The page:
You are here

Fundamental research

10 - 10 - 2017

Alzheimer's disease: double sided immunity

Mouse trials have shown that the immune cells of the brain can successively help avoid or cause Alzheimer's disease.


Immune cells can eliminate beta amyloid proteins plaques in the brain that accumulate and can cause the occurrence of toxic tau protein clusters, thus protecting the brain.


Researchers have investigated the action of immune cells on tau protein clusters. They used a mouse model with a toxic human tau protein. At nine months, the brain areas responsible for memory are very small in these animals.


However, this damage is much less pronounced when the immune cells are inactivated.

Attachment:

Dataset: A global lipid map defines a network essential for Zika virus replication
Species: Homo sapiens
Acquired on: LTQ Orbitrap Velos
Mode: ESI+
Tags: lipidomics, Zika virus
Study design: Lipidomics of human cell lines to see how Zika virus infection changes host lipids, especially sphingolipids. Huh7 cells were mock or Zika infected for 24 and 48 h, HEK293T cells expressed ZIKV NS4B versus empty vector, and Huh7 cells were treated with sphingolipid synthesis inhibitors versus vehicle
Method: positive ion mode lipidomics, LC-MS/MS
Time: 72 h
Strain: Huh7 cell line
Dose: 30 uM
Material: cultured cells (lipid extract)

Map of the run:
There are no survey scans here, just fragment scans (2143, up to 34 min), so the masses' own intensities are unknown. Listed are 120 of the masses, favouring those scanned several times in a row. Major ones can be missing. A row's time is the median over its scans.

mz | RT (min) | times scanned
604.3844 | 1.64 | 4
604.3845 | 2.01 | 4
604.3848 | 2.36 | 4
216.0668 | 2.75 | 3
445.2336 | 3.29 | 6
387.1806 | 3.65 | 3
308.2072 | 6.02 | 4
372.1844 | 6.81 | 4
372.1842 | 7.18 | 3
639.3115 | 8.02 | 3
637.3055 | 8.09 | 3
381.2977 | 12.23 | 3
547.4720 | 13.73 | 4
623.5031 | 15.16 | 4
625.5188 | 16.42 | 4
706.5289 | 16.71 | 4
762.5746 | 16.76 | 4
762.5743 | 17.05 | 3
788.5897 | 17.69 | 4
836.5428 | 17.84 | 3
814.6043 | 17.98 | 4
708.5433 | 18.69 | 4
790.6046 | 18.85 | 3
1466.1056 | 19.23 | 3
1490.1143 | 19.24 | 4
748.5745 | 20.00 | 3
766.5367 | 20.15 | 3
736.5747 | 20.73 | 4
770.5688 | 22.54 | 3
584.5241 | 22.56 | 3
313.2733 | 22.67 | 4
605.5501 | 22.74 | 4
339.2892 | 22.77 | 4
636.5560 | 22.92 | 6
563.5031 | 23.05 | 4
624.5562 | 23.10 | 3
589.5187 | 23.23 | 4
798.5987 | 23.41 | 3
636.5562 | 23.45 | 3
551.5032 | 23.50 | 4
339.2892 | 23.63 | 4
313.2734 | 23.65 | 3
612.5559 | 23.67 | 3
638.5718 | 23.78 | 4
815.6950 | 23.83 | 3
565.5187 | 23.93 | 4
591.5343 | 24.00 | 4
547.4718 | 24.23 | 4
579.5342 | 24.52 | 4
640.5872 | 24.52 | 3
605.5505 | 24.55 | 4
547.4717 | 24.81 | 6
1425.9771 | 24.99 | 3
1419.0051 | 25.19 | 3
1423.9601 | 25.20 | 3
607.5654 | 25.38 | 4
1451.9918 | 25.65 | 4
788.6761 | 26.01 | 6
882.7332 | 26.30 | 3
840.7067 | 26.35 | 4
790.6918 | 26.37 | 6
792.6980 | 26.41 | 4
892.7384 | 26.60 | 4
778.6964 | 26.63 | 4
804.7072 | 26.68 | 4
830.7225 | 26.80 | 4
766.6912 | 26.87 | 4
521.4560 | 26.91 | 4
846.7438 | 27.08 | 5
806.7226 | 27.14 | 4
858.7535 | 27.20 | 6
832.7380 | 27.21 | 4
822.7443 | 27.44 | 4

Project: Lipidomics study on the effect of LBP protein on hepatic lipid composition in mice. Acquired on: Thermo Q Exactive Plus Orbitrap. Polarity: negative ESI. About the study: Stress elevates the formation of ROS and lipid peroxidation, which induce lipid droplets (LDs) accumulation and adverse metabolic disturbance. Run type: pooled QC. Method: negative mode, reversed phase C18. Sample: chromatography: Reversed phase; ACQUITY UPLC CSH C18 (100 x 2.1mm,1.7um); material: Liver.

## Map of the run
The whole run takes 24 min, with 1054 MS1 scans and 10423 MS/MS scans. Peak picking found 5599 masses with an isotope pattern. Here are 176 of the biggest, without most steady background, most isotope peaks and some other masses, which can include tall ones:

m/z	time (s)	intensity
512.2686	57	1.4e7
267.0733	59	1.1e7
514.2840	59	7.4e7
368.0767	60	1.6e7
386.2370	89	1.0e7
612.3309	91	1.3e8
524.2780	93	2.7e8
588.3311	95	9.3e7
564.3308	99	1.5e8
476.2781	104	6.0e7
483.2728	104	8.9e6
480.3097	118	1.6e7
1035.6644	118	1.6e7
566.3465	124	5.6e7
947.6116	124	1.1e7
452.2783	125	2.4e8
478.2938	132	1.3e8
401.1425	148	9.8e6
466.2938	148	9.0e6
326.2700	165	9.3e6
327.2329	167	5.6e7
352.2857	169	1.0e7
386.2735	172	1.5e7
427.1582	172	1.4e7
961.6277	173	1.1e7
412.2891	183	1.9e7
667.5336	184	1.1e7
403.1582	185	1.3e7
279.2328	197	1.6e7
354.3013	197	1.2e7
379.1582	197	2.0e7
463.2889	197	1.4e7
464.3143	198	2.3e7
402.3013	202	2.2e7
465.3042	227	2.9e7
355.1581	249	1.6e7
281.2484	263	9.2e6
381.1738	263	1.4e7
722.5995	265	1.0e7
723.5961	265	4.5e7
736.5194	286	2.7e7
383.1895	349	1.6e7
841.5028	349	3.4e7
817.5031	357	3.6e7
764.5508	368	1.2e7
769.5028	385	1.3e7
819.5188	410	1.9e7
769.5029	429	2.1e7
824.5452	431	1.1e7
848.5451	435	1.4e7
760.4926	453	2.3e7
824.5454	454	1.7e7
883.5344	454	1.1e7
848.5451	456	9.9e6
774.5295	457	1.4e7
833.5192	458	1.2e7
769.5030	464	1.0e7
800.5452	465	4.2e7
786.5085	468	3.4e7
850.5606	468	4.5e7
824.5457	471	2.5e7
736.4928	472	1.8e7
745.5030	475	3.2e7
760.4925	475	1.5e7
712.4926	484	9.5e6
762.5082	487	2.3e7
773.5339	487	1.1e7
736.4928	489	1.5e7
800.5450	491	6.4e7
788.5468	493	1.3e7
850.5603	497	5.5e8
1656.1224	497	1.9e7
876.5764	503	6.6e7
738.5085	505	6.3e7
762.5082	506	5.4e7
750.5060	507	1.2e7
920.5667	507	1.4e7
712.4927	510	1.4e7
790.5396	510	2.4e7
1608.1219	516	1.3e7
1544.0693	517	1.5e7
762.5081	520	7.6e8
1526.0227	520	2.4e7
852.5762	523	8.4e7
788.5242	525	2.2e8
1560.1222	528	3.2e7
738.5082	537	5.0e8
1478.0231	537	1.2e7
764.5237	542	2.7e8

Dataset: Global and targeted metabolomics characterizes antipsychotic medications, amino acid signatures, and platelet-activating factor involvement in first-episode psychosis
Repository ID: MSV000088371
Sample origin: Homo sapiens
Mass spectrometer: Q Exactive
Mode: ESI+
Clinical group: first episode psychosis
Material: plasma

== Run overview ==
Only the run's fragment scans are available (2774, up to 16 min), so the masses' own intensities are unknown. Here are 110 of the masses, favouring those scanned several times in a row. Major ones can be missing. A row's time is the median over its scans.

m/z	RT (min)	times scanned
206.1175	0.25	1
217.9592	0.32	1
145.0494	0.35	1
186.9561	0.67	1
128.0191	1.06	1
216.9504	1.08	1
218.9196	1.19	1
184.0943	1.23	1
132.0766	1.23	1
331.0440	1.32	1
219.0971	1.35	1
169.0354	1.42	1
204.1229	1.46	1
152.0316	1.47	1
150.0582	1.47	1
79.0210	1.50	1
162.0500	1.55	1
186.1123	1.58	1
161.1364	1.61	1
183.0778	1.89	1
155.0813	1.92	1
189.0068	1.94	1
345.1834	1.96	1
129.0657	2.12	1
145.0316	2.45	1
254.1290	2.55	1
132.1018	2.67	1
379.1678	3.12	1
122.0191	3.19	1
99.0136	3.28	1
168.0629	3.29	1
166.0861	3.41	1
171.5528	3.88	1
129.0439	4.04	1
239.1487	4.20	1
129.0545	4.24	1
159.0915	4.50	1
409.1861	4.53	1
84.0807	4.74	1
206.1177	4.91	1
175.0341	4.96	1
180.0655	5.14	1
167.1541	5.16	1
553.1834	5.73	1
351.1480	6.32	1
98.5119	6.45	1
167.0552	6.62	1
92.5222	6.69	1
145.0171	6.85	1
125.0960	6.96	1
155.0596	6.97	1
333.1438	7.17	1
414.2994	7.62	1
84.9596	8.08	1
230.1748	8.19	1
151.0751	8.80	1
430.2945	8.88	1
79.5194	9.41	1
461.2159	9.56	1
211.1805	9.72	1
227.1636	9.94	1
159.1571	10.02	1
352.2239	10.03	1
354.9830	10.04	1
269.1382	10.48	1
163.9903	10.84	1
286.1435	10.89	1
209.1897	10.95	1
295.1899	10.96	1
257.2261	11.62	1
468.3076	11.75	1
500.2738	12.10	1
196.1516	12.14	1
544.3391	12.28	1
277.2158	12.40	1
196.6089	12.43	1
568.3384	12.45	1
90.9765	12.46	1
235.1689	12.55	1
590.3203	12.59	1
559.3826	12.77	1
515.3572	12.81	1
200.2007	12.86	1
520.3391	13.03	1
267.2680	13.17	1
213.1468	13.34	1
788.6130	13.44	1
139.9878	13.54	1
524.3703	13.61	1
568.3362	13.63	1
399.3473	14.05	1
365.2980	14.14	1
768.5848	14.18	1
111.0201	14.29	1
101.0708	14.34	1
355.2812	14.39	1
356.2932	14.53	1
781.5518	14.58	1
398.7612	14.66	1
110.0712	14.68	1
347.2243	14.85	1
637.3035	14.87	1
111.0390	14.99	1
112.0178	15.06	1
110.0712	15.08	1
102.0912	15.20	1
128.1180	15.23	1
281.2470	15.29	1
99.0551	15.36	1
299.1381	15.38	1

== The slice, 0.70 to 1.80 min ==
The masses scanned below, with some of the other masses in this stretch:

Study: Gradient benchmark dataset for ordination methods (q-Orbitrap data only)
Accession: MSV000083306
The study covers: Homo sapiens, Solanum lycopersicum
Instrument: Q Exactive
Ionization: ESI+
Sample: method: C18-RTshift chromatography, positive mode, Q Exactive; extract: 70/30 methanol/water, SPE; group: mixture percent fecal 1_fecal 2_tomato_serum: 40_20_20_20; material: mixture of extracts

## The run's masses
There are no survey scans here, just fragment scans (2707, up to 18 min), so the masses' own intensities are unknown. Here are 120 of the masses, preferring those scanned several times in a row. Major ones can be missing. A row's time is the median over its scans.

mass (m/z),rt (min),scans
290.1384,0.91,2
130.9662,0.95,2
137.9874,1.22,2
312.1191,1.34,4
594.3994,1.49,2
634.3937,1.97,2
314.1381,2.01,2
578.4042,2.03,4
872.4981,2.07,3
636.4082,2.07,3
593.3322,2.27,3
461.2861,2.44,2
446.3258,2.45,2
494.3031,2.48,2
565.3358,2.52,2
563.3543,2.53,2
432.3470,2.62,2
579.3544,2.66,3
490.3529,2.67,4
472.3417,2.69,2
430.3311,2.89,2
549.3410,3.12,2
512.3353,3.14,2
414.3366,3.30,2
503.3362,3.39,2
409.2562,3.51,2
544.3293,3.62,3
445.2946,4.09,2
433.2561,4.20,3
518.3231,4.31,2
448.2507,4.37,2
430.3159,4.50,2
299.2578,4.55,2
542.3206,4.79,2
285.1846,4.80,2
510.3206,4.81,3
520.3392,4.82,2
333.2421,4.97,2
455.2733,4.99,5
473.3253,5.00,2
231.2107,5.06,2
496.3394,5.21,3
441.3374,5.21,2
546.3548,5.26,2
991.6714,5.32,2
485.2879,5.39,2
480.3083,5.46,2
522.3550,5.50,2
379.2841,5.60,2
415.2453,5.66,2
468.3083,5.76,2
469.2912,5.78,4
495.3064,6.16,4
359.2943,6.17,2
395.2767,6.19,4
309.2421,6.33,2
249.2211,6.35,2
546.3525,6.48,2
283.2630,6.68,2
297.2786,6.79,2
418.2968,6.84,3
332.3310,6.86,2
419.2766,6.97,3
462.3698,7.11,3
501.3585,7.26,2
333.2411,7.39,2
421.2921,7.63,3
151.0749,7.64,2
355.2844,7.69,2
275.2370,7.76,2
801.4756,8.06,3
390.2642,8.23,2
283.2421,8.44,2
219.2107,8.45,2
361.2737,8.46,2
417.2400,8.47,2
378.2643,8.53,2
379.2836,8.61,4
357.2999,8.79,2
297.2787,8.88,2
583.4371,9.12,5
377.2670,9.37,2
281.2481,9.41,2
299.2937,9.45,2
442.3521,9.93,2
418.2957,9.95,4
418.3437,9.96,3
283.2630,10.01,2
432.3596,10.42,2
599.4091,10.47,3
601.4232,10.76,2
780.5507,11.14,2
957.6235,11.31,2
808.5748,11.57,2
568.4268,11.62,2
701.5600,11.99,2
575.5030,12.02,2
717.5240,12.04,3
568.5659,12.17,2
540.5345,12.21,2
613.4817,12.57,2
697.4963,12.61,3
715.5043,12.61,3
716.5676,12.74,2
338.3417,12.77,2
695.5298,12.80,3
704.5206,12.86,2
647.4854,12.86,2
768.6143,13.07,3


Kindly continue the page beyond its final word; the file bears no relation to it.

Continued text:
It appears that immune cells kill neurons that carry clusters of tau proteins, resulting in the destruction of areas of the brain and the development of Alzheimer's disease.


The same immune cells that protect the brain from Alzheimer's disease by eliminating amyloid beta proteins, also cause the disease by killing neurons carrying tau protein clusters.


This discovery, if confirmed in the patient, will have important consequences for the therapy of this disease.